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A climbing, evergreen shrub up to 6 ft high, with slender, glabrous stems and narrow, lanceolate, entire leaves, 1 to 11⁄2 in. long. Flowers solitary in the leaf-axils, each one on a slender stalk, 1⁄2 in. long, pendulous; the five petals are oblanceolate, 3⁄4 in. long, free but not spreading, greenish yellow. Fruit an oblong-globular, dry capsule, of a beautiful dark blue, 3⁄4 to 1 in. long. Bot. Mag., t. 1507.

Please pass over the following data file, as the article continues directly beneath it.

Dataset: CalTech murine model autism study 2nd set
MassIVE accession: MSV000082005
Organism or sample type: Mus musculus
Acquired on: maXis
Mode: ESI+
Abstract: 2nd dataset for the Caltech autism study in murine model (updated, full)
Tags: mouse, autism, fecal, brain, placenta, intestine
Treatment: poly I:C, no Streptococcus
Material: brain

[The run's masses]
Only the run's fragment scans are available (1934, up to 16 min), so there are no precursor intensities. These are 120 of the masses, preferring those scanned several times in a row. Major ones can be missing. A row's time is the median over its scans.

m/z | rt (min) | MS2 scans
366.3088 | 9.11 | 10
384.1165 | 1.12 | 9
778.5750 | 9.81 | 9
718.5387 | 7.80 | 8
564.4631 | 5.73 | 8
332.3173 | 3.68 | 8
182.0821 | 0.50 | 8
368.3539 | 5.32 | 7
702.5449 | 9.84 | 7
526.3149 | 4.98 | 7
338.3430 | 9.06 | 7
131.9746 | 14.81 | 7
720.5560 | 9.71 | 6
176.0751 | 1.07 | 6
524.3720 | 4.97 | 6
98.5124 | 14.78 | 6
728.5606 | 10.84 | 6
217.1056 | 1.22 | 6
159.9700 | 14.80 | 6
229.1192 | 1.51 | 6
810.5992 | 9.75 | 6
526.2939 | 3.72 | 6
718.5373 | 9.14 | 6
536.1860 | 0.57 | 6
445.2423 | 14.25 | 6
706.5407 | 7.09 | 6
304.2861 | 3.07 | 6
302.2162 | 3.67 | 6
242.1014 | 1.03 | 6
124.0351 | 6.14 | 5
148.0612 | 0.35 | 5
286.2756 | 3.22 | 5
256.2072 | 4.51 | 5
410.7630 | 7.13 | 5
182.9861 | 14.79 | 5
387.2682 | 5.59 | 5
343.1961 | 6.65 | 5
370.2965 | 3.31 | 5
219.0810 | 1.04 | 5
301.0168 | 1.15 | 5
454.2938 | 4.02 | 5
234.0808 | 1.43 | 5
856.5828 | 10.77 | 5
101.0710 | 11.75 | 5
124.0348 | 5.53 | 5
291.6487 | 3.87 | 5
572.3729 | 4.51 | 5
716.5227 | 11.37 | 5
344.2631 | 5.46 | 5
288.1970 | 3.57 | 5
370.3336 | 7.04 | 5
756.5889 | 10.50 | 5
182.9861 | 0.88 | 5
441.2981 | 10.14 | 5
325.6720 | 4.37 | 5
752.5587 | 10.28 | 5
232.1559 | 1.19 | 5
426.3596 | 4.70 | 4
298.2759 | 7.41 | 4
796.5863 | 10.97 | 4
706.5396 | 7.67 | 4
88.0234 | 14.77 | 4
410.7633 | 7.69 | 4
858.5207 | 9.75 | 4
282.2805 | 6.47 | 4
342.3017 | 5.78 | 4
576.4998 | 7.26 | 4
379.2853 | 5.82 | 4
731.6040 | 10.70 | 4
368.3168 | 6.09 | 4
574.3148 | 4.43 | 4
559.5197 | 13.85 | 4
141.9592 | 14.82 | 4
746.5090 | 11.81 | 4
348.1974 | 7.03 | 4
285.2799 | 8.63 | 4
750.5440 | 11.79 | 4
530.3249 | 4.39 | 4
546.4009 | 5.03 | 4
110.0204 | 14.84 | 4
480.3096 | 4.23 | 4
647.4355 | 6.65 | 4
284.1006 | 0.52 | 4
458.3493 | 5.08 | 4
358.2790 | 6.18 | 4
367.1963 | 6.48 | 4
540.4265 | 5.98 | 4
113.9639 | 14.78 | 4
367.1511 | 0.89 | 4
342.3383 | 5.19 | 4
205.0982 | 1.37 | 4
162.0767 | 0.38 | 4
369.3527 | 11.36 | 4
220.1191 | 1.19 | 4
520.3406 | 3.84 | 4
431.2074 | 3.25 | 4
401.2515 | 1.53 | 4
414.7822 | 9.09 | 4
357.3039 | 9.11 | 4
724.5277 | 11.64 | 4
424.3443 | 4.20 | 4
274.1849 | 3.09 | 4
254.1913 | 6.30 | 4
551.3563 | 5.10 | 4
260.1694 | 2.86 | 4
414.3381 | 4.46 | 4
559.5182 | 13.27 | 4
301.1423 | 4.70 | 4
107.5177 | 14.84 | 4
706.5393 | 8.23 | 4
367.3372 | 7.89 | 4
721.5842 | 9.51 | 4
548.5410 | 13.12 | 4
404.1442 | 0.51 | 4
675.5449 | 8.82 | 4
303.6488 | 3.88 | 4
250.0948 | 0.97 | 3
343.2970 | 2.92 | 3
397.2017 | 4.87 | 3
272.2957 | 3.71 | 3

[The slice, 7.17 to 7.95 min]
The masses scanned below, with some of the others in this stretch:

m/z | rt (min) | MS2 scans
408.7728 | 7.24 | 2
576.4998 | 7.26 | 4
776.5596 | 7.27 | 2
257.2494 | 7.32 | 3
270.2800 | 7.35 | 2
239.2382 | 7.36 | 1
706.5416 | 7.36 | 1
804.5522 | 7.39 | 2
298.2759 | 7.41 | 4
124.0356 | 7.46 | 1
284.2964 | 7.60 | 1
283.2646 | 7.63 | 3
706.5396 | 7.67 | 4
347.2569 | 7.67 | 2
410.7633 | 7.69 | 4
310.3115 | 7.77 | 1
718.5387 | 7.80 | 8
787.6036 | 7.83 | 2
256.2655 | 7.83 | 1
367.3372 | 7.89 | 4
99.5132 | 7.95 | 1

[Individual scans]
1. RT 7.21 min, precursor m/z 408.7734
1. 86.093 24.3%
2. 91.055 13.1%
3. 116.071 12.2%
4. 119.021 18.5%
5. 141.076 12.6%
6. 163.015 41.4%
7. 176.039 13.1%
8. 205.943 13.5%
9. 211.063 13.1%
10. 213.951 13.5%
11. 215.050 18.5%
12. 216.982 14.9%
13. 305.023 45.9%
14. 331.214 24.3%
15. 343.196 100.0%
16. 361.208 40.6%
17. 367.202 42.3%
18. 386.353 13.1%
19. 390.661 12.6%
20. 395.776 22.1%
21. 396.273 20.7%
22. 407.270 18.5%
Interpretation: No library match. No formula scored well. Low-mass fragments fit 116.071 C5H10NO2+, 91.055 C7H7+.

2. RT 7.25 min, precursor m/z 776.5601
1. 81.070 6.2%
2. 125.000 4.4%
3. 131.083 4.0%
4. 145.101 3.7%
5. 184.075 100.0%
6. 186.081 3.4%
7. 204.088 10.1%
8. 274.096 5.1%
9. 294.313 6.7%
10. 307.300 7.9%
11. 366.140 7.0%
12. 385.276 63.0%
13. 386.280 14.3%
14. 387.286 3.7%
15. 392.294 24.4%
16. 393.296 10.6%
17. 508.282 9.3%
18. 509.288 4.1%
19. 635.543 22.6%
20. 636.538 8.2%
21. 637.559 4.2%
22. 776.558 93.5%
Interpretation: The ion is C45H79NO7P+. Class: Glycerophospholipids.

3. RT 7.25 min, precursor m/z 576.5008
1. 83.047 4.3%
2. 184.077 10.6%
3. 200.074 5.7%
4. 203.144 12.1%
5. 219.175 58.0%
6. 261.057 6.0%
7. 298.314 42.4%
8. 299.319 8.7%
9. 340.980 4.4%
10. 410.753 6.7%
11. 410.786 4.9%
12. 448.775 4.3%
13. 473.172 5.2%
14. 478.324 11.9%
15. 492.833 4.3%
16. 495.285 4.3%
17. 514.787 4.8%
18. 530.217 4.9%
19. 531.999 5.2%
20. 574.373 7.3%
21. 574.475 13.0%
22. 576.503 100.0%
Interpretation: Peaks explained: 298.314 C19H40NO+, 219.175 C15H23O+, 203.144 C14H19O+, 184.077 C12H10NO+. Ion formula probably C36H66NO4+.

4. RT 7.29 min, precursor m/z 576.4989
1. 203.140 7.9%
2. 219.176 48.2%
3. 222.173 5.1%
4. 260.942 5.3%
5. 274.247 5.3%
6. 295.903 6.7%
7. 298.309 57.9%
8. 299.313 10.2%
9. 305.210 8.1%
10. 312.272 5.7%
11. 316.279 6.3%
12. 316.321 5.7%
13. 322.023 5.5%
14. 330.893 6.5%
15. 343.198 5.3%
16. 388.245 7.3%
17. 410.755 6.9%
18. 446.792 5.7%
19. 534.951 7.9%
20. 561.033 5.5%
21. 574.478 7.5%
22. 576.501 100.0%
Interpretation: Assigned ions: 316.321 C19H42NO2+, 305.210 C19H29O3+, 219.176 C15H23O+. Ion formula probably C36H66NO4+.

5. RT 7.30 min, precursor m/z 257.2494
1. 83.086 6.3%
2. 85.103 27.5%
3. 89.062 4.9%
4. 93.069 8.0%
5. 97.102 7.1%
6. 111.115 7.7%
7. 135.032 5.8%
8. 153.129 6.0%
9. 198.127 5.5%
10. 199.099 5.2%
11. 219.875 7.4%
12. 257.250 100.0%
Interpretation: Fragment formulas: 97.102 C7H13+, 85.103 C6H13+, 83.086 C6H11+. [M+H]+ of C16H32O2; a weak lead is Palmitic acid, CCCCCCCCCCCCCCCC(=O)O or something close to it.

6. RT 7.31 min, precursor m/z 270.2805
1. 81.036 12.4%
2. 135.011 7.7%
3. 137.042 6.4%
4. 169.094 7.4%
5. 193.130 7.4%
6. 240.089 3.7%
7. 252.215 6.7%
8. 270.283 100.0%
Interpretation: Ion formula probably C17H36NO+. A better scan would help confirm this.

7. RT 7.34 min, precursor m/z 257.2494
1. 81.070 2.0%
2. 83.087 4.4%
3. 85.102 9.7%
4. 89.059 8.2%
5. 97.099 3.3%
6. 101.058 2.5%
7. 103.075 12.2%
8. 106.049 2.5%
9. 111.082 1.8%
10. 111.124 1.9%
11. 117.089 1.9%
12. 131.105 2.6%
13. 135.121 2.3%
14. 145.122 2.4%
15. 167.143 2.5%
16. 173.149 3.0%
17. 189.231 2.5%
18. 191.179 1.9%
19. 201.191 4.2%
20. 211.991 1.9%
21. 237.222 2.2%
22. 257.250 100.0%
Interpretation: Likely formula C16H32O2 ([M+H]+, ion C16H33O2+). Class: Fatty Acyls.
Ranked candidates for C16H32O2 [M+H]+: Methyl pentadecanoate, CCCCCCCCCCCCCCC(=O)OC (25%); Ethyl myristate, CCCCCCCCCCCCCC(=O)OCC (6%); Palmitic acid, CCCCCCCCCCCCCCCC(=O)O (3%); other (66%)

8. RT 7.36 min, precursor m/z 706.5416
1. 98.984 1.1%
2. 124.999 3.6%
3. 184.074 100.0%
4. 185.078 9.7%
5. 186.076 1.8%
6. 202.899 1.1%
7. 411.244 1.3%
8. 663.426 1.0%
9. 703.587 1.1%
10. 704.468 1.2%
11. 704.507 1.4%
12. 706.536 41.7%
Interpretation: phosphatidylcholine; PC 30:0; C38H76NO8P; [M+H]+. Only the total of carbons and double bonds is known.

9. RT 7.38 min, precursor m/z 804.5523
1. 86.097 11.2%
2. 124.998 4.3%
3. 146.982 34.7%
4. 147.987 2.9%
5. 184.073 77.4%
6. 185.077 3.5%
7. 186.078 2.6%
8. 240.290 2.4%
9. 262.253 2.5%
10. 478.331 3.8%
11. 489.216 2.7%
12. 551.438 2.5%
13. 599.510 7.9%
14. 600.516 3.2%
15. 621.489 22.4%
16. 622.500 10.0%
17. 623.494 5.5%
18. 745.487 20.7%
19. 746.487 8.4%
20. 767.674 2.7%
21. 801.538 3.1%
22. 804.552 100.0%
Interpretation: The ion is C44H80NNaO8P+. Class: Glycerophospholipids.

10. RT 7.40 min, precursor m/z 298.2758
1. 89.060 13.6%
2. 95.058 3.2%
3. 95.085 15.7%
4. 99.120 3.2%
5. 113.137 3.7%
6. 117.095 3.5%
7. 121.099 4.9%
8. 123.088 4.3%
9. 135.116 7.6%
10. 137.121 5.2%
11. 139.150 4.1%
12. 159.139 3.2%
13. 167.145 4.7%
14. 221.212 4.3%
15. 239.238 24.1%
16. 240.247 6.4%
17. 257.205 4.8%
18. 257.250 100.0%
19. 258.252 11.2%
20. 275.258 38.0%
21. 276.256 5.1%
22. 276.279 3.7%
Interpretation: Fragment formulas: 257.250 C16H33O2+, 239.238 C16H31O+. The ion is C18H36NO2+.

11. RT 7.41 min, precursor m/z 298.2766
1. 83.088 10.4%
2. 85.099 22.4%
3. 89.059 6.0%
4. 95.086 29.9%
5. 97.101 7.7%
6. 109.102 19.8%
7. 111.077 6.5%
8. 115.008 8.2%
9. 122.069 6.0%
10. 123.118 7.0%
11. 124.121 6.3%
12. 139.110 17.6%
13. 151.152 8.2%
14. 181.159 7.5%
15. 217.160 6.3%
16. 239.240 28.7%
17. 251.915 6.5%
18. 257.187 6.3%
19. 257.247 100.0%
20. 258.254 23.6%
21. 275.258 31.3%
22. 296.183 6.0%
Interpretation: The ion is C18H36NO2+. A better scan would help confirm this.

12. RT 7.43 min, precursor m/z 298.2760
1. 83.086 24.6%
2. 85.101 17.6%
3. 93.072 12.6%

A native of Tasmania; introduced in 1810. This delightful climber is rather tender and needs a position where it is sheltered from cold winds and strong sun. It is at its best near the Atlantic seaboard, and grew very well at Rostrevor, Co. Down, as it does today at Inverewe and in many other mild gardens. In southern England it is best given the protection of a wall. It flowers freely in July and is then very pretty, but its greatest beauty comes in October and November, when the fruits acquire their charming colour. The fruit contains abundant seed, which germinates readily; it may also be increased by cuttings. Although the form commonly seen in cultivation has dark blue fruits, the colouring on wild plants is very variable, from shades of purple through rose to pure white. These various forms are said to breed more or less true from seed.